End of the Lane for Stadium Lanes

Jim Heffernan looks back at a landmark that straddled the West End and West Duluth

Originally published April, 2014.
Duluth’s Stadium Lanes, standing in the shadow of the ore docks for over 50 year. (Image: Google Maps)

I have a long history with Duluth’s Stadium Lanes, none of it involving bowling.

Well, I suppose bowling had to be involved or there wouldn’t be a bowling alley on the site that qualifies it as a West Duluth bowling alley, although its distance from the West End could be measured in feet.

The sprawling single-story building sits in the shadow of the CN Ore Docks (formerly Duluth, Missabe & Iron Range Ore Docks) in the morning, when the sun is rising over the West End, but bathed in West Duluth sunshine once the zenith is breached. The ore docks are the informal border between West End and West Duluth.

After 54 years on the site, Stadium Lanes will close next month, its owner has announced.

I was present at the creation in 1960, being a West End kid, almost a man but not quite. When I was a bit younger, the site had been occupied by a long-forgotten drive-in restaurant—Bloomer’s Drive-In. Bloomer’s was built in the later 1950s, and became a popular hangout for young people from western Duluth neighborhoods, competing with the A&W Root Beer drive-in just a couple of blocks east.

Bloomer’s served both drive-in customers and walk-in patrons. On warm summer nights the building would be ringed with cars being served by scampering carhops. Bloomer’s served great hamburgers—all I ever ordered there when I could afford the half-dollar or so that they charged for them.

The large drive-in parking lot disappeared when Stadium Lanes was built in 1960, featuring the very latest in bowling technology. I can’t be sure about this, but Stadium might have been the first alley in Duluth to have automatic pin-setting equipment. There were two other alleys downtown—Pioneer and Center—and another in the West Duluth business district, a small alley called 20th Century Lanes at Central and Grand Avenues that seemed more 19th century, never adapting to the new technology.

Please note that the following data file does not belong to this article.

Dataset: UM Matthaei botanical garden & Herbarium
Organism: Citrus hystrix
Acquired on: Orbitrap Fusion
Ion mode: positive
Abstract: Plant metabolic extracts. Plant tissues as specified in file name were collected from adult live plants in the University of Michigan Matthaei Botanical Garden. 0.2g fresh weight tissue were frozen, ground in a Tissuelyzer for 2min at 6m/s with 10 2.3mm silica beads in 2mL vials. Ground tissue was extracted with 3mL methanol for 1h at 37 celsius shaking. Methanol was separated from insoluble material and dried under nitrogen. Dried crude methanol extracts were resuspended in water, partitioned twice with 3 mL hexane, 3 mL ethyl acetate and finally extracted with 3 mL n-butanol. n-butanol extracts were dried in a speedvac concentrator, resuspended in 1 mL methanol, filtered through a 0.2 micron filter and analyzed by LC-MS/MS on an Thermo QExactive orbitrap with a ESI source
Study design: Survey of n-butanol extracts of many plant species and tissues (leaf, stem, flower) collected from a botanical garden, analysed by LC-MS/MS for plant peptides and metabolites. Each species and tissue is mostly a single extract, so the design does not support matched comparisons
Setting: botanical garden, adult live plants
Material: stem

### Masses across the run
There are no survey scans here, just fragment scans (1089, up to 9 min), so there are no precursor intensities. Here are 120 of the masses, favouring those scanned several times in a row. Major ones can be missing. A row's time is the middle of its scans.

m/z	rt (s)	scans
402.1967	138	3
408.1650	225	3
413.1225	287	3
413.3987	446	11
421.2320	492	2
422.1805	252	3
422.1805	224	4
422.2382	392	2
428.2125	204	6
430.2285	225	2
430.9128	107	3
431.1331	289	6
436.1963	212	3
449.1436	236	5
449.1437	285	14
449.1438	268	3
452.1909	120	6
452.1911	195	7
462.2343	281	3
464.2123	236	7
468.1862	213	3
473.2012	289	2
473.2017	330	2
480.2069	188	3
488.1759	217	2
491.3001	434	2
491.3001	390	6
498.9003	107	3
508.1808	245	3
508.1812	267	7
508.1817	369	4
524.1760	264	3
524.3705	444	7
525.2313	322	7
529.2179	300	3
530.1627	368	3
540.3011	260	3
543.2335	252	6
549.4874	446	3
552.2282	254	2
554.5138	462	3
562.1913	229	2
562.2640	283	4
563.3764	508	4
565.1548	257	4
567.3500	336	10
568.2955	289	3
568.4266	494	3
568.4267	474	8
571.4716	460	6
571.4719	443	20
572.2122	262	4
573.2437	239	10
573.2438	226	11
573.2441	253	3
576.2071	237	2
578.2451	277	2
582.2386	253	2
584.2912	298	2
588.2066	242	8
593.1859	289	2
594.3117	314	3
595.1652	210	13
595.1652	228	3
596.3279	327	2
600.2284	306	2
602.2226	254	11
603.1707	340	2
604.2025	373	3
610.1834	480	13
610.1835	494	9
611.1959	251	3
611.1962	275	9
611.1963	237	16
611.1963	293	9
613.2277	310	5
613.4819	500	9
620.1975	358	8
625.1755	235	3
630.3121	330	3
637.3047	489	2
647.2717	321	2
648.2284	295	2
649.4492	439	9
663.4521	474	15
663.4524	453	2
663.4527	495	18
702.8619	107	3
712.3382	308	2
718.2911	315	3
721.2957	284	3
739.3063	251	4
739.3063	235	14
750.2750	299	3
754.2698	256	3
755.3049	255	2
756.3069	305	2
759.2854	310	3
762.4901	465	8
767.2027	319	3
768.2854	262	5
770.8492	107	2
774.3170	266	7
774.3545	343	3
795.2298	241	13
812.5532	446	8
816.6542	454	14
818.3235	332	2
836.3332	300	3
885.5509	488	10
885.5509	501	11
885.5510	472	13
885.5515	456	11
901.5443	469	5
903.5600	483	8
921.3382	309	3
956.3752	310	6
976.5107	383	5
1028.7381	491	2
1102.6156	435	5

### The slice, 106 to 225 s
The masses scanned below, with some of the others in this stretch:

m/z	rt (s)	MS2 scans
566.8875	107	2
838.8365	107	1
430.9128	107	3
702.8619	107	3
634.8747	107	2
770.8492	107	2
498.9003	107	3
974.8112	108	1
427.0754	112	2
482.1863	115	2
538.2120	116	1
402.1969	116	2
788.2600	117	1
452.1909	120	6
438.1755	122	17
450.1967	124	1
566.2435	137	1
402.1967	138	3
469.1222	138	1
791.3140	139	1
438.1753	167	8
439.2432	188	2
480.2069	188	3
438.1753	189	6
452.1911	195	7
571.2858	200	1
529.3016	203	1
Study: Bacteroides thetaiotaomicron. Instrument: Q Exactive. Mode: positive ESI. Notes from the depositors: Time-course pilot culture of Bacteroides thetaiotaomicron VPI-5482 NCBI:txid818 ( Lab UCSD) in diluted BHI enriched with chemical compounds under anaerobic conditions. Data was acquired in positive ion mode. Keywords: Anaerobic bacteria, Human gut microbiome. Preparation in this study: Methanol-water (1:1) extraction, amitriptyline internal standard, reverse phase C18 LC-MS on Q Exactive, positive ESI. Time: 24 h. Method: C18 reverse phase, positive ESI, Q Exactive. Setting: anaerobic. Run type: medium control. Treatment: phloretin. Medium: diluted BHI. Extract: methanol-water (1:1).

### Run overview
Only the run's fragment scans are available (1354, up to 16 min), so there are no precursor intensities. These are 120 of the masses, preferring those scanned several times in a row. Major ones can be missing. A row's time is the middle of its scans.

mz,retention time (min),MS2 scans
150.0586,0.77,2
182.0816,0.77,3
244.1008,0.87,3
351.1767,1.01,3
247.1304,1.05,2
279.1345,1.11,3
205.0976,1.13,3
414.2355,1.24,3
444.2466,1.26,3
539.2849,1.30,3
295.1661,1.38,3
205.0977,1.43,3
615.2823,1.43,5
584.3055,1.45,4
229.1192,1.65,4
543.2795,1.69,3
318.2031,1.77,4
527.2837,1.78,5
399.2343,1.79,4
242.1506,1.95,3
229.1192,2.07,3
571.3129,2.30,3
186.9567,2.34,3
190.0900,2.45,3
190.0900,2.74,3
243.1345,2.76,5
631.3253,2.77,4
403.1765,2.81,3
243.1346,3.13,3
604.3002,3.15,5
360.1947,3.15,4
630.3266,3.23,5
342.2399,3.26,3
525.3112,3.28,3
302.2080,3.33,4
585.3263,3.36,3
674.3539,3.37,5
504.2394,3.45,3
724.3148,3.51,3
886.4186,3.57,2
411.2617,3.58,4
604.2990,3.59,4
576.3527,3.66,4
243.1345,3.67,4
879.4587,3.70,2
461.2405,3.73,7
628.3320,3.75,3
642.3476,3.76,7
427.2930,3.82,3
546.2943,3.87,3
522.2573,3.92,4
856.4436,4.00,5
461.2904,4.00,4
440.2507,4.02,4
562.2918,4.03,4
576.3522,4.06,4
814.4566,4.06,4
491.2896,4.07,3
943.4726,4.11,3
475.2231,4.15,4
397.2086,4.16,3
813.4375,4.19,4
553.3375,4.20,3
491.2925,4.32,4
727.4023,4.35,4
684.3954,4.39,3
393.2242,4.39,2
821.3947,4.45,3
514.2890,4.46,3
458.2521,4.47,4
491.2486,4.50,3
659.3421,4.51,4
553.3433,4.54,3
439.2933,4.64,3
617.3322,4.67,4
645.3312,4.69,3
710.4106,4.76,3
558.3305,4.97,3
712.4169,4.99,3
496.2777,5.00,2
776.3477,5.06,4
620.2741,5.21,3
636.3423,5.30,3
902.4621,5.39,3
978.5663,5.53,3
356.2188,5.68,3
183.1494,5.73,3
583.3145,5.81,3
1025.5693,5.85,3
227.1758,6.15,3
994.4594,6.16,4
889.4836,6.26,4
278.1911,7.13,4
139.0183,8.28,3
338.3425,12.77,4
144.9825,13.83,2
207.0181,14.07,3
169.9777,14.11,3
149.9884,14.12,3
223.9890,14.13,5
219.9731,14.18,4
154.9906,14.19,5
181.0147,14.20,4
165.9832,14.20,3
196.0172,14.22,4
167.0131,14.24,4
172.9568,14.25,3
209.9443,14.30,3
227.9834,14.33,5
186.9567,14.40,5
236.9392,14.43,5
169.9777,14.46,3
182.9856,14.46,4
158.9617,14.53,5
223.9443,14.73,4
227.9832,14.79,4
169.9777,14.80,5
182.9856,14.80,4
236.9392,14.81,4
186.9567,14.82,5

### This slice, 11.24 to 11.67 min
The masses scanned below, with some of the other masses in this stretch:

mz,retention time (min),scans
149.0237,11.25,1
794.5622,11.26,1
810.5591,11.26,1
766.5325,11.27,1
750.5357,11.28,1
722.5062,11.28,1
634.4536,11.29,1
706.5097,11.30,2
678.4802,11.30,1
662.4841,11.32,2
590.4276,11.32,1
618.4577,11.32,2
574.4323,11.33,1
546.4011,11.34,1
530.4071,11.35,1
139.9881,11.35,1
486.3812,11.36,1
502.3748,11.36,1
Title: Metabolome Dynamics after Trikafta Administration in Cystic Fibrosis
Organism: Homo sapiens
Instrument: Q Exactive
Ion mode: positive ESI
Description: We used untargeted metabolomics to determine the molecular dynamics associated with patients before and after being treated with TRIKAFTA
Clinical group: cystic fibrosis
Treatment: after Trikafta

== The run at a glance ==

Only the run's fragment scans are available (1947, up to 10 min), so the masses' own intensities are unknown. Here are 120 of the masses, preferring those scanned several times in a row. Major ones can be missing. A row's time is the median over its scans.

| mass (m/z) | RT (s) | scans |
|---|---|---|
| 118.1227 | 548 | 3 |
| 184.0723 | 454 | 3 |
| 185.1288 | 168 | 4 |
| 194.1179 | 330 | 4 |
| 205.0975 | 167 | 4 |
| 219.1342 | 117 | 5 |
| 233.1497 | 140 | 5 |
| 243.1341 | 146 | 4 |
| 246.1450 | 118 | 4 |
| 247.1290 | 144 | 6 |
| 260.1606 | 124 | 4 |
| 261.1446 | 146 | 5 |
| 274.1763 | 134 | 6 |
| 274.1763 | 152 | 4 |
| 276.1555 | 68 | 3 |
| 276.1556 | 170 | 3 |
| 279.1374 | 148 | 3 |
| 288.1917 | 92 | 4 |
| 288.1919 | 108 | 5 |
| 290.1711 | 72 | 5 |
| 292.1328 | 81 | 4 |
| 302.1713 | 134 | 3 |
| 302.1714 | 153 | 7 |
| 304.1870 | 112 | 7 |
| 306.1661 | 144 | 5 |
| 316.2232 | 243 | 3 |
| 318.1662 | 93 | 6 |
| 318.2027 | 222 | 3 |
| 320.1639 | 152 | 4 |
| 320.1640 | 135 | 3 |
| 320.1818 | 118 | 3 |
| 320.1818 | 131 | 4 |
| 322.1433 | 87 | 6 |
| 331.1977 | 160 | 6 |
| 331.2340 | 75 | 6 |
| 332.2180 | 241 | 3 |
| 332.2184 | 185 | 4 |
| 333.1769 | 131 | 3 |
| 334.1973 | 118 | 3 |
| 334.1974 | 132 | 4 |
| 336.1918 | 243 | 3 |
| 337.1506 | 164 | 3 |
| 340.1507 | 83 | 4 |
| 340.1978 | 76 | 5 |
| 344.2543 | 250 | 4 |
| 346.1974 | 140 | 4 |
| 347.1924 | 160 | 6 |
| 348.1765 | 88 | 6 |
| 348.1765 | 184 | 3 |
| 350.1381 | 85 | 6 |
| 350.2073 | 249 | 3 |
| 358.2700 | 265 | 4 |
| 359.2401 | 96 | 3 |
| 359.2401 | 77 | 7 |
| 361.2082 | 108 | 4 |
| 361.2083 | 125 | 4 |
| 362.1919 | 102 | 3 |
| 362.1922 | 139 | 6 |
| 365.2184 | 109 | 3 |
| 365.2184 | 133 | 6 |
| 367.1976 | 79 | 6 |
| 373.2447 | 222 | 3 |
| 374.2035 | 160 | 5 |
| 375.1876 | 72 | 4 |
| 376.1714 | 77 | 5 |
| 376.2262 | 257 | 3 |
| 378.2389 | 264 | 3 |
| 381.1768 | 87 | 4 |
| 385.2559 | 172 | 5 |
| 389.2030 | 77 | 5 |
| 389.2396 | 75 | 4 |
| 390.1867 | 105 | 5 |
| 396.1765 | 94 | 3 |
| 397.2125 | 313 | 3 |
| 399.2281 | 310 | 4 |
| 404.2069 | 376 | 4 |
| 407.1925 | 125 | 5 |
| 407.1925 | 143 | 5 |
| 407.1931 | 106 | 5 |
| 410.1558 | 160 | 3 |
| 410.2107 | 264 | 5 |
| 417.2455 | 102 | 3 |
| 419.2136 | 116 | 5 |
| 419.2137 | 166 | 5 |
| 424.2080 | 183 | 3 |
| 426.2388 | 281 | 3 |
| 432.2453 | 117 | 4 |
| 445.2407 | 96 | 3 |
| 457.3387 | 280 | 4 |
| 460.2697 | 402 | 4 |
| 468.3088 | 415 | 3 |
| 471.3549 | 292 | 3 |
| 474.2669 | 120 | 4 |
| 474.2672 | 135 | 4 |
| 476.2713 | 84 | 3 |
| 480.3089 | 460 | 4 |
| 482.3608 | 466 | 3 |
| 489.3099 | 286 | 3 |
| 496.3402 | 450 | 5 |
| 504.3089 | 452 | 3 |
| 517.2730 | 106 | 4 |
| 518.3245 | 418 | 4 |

In that era, if memory serves (as it so often doesn’t), if you wanted to bowl in Duluth, those establishments were where you had to go, and until about 1960, bowling alleys employed human pin setters, usually high school-age boys who sat on a ledge behind the 10 pins in each alley and removed those that had fallen, send the ball back up the alley to the bowler, and set the pins again at the end of the frame.

This was not an occupation to embrace for a lifetime of employment. But an acquaintance of mine did embrace a career as an automatic pinsetter mechanic when the machines—with many moving parts—were installed at the new Stadium Lanes. As I understood it at the time, the mechanic was sent to a technical school operated by the manufacturer to learn the ins and outs of the complicated machines.

So Duluth was really perking along in 1960. First, we got the first escalator in our history just a few years earlier in what was then the new First American National Bank (now Wells Fargo), and now automatic pinsetters. Miniature golf came in about that time too—Duluth’s on the site of what is now Miller Hill Mall.